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bascall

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iconnumber posted 12-13-2008 05:27 PM     Click Here to See the Profile for bascall     Edit/Delete Message   Reply w/Quote
And then of course the Abby Towle name sounded familiar, so I checked wev's American family tree listings, and there's the run down on Chauncey Warriner. Oh well, it's always eductational going through the "drill" anyway.

[This message has been edited by bascall (edited 12-13-2008).]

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Fitzhugh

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iconnumber posted 07-18-2016 11:00 PM     Click Here to See the Profile for Fitzhugh     Edit/Delete Message   Reply w/Quote
FYI, John Simpson, as referenced in the 1850 Louisville, Jefferson County, KY Federal Census, is John Simpson Jr., son of Jonathan Simpson the better known Bardstown, Nelson County, KY silversmith. SW Warriner was born in Massachusetts ca. 1818.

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Fitzhugh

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iconnumber posted 08-13-2018 07:44 PM     Click Here to See the Profile for Fitzhugh     Edit/Delete Message   Reply w/Quote
I just today encountered an equally well repousse' piece by Sylvester Warriner. Are these two Warriners related?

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Scott Martin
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iconnumber posted 08-13-2018 07:54 PM     Click Here to See the Profile for Scott Martin     Edit/Delete Message   Reply w/Quote
Please show us so we can decide? smile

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Fitzhugh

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Registered: Jan 2002

iconnumber posted 08-13-2018 09:24 PM     Click Here to See the Profile for Fitzhugh     Edit/Delete Message   Reply w/Quote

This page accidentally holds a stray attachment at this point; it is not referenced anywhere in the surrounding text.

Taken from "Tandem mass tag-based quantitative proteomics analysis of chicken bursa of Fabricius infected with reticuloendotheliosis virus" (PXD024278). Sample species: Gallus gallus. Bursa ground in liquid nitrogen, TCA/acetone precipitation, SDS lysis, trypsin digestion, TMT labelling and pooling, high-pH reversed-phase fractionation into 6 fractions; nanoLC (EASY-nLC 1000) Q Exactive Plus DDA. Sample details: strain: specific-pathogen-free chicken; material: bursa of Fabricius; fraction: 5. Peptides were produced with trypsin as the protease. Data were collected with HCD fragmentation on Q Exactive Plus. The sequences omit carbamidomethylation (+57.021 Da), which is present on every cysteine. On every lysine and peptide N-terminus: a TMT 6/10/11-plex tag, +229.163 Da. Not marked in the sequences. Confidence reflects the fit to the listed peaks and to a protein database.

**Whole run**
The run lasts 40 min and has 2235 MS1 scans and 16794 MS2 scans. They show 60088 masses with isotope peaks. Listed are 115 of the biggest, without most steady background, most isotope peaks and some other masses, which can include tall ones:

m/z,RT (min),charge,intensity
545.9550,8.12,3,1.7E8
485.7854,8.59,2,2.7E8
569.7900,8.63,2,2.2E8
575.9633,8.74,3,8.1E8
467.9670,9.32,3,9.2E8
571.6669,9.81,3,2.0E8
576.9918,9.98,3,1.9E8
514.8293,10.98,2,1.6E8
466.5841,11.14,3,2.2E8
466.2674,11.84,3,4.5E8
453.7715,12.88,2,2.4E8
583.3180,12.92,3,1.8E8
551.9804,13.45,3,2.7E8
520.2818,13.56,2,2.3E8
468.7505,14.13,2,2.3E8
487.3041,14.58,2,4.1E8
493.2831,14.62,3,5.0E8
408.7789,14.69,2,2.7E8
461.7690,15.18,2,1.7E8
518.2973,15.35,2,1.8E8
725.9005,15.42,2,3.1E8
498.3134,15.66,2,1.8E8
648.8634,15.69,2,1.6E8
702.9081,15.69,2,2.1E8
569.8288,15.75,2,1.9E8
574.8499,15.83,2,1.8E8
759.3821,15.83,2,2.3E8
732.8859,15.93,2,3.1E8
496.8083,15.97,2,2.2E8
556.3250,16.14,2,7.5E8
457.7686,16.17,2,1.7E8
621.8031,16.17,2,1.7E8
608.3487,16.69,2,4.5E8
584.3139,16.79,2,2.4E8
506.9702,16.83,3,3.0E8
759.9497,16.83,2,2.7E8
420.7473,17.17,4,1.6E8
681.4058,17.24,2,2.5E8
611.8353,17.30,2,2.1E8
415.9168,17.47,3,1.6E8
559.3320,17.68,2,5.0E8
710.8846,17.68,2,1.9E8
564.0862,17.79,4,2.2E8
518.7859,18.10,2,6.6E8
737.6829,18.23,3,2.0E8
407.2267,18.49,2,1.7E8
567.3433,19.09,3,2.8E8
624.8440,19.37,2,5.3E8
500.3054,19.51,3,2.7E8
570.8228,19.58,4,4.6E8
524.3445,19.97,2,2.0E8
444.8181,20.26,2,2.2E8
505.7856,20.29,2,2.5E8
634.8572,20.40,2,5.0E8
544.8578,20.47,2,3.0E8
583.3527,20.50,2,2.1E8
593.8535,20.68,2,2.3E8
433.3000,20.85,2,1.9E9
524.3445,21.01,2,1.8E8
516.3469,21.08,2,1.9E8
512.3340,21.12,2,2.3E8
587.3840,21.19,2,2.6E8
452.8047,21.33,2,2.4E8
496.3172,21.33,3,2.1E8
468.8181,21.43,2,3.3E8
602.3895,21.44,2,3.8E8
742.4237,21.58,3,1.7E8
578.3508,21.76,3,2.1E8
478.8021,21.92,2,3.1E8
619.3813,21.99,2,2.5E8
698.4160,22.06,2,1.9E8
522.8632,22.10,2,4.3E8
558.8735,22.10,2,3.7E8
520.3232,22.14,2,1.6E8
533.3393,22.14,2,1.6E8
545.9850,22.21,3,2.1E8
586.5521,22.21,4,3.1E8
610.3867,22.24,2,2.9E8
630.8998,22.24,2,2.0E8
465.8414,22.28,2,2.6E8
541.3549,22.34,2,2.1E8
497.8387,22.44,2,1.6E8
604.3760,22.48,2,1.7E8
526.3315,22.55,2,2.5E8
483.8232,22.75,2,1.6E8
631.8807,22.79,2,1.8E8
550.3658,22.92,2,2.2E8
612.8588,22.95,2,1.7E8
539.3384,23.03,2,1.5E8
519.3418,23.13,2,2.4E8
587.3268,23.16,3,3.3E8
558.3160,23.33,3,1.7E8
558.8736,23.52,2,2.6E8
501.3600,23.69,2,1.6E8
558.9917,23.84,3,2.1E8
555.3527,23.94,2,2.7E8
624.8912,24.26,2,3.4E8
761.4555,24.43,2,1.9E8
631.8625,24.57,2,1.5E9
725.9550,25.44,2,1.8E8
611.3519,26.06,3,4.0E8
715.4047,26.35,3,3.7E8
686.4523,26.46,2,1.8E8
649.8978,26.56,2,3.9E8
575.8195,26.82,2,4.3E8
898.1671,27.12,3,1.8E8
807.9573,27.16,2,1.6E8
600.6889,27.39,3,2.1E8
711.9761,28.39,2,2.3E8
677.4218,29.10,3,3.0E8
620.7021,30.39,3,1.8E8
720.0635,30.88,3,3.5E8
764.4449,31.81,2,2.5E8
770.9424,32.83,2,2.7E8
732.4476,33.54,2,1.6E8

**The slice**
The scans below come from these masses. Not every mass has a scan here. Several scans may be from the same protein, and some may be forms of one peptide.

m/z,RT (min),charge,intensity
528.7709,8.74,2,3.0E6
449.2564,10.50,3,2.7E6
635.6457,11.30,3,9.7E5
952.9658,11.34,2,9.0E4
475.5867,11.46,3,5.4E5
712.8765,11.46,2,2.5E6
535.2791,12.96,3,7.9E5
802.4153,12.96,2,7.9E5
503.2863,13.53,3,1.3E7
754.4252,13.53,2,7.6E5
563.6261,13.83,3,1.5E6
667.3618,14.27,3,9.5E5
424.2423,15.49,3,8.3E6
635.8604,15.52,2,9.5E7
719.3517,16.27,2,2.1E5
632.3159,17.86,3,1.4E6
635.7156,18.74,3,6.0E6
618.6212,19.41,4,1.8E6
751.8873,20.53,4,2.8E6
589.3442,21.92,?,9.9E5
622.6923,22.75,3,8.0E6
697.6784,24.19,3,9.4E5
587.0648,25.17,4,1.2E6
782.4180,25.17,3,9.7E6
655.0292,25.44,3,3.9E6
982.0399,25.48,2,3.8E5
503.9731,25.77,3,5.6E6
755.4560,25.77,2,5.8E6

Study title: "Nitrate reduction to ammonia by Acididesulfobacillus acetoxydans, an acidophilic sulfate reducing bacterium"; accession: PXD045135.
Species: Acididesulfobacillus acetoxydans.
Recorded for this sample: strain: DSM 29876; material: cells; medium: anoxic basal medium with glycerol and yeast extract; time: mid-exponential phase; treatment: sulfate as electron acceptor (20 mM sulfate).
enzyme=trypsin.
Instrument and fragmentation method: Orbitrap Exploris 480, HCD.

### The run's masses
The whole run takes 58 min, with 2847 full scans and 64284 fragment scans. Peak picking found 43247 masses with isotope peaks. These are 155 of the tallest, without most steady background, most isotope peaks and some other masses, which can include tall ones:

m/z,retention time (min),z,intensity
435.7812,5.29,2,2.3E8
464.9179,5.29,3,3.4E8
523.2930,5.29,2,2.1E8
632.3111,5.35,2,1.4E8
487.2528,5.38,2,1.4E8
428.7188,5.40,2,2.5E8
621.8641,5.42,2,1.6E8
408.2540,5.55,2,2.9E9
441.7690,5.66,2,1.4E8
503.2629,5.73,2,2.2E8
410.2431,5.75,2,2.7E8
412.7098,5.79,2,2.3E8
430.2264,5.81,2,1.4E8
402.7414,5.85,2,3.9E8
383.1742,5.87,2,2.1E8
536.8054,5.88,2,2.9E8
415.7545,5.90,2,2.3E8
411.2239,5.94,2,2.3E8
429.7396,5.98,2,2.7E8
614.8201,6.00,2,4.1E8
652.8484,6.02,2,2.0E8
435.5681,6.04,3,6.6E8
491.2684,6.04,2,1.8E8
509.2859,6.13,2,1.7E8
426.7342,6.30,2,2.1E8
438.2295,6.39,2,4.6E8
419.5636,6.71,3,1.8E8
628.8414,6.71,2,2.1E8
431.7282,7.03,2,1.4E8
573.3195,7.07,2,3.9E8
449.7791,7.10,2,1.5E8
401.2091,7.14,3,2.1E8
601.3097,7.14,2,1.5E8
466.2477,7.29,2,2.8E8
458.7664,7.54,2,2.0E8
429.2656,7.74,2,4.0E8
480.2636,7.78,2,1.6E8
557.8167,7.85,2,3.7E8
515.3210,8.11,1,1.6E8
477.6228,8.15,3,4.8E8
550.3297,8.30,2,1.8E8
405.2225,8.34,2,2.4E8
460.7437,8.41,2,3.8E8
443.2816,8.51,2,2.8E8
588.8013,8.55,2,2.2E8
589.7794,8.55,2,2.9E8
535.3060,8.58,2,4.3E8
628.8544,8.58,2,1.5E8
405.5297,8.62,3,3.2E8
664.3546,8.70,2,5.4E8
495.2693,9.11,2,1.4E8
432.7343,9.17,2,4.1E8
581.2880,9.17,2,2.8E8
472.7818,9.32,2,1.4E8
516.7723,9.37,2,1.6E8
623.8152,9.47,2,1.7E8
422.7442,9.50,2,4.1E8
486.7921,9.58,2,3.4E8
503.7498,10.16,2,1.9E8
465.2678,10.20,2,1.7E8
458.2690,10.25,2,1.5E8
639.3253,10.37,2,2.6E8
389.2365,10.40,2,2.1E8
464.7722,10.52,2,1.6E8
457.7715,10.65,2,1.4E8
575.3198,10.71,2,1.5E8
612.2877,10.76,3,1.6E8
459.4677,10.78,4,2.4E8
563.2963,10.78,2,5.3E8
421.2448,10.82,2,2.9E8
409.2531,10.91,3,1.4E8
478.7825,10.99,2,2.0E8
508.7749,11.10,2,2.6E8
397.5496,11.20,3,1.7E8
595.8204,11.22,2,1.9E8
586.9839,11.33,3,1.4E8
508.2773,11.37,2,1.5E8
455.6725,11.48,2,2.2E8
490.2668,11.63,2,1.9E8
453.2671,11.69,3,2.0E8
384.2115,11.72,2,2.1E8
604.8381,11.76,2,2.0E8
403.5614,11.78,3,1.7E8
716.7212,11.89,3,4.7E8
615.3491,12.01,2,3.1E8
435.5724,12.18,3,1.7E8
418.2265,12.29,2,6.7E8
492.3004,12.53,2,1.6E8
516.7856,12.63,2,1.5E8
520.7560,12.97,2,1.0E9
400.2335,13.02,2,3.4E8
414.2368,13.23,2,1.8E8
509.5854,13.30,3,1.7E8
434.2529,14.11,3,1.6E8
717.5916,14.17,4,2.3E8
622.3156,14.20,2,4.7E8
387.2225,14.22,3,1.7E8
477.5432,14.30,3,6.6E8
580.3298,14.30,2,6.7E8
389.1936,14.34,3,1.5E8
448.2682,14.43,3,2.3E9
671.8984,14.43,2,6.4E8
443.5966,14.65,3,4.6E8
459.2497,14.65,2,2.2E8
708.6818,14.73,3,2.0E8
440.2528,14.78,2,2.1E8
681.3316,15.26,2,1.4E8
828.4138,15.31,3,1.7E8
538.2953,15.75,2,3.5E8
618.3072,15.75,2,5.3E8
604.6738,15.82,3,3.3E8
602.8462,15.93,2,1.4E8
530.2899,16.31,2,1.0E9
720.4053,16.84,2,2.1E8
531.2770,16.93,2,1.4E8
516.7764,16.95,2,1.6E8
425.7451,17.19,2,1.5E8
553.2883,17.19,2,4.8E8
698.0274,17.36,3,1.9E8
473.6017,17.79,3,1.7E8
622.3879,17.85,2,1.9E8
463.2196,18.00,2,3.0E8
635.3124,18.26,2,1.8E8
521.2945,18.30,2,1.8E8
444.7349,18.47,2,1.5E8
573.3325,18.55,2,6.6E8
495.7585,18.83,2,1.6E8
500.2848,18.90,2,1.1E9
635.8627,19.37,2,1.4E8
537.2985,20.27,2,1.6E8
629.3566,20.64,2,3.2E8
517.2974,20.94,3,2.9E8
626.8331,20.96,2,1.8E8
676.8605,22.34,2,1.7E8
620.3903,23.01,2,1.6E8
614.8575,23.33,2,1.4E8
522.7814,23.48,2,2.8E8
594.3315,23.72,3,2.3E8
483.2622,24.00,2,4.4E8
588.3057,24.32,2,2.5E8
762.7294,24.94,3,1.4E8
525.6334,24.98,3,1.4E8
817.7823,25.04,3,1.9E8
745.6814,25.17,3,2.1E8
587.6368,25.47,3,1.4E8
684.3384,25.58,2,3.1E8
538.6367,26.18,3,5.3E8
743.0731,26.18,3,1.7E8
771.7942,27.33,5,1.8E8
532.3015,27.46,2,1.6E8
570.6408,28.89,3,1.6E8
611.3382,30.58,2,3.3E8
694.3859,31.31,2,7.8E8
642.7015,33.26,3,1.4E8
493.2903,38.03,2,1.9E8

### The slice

Per the genealogies, Sylvester & Chauncey Warriner have a shared lineage.---OLD WASHINGTON (Drinks & Businesses)
By James Croggon, The Evening Star, August 14, 1910 [p. 10] "In the forties Messrs. Galt, Keyworth and Massi, watchmakers and jewelers, were at their old stands, and in this decade, Samuel Lewis was a leading silversmith on the south side of the avenue between 10th and 11th streets, and afterward moved to the north side between 12th and 13th streets. Near the latter place was J. Montandon, who was succeeded by C. Lesiardi. Chauncey Warriner was on the north side of the avenue between 2d and 3d, and after near Brown's Hotel. Mr. S. Masi had a second establishment near the corner of 4-1/2 street and the Avenue. On the south side of the Avenue between 12th and 13th streets was John Reese. William Voss long kept opposite a well known watchmaking and jewelry establishment. On 7th street at the corner of H was Joseph Marsoletti, who was better known in the musical world, at one time being the leader of one of the best bands of the day, that of the Washington Light Infantry. Joseph Huggins was then on the south side of F street between 12th and 13th as watchmaker, and later on the Avenue near 11th street. On the Avenue between 4-1/2 and 6th streets was C.W. Heydon & Co. and S. Eddy."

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Fitzhugh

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Registered: Jan 2002

iconnumber posted 08-13-2018 09:35 PM     Click Here to See the Profile for Fitzhugh     Edit/Delete Message   Reply w/Quote
THE WASHINGTON AND GEORGETOWN DIRECTORY, STRANGERS' GUIDE-BOOK FOR WASHINGTON, 1853, p. 109: C. WARRINER & CO.; C. Warriner; H. Semkin; Wholesale and retail dealers in Watches, Jewelry, Silverware, & Fancy Goods, Penna. Ave., between 9th & 10th Streets, Washington D. C.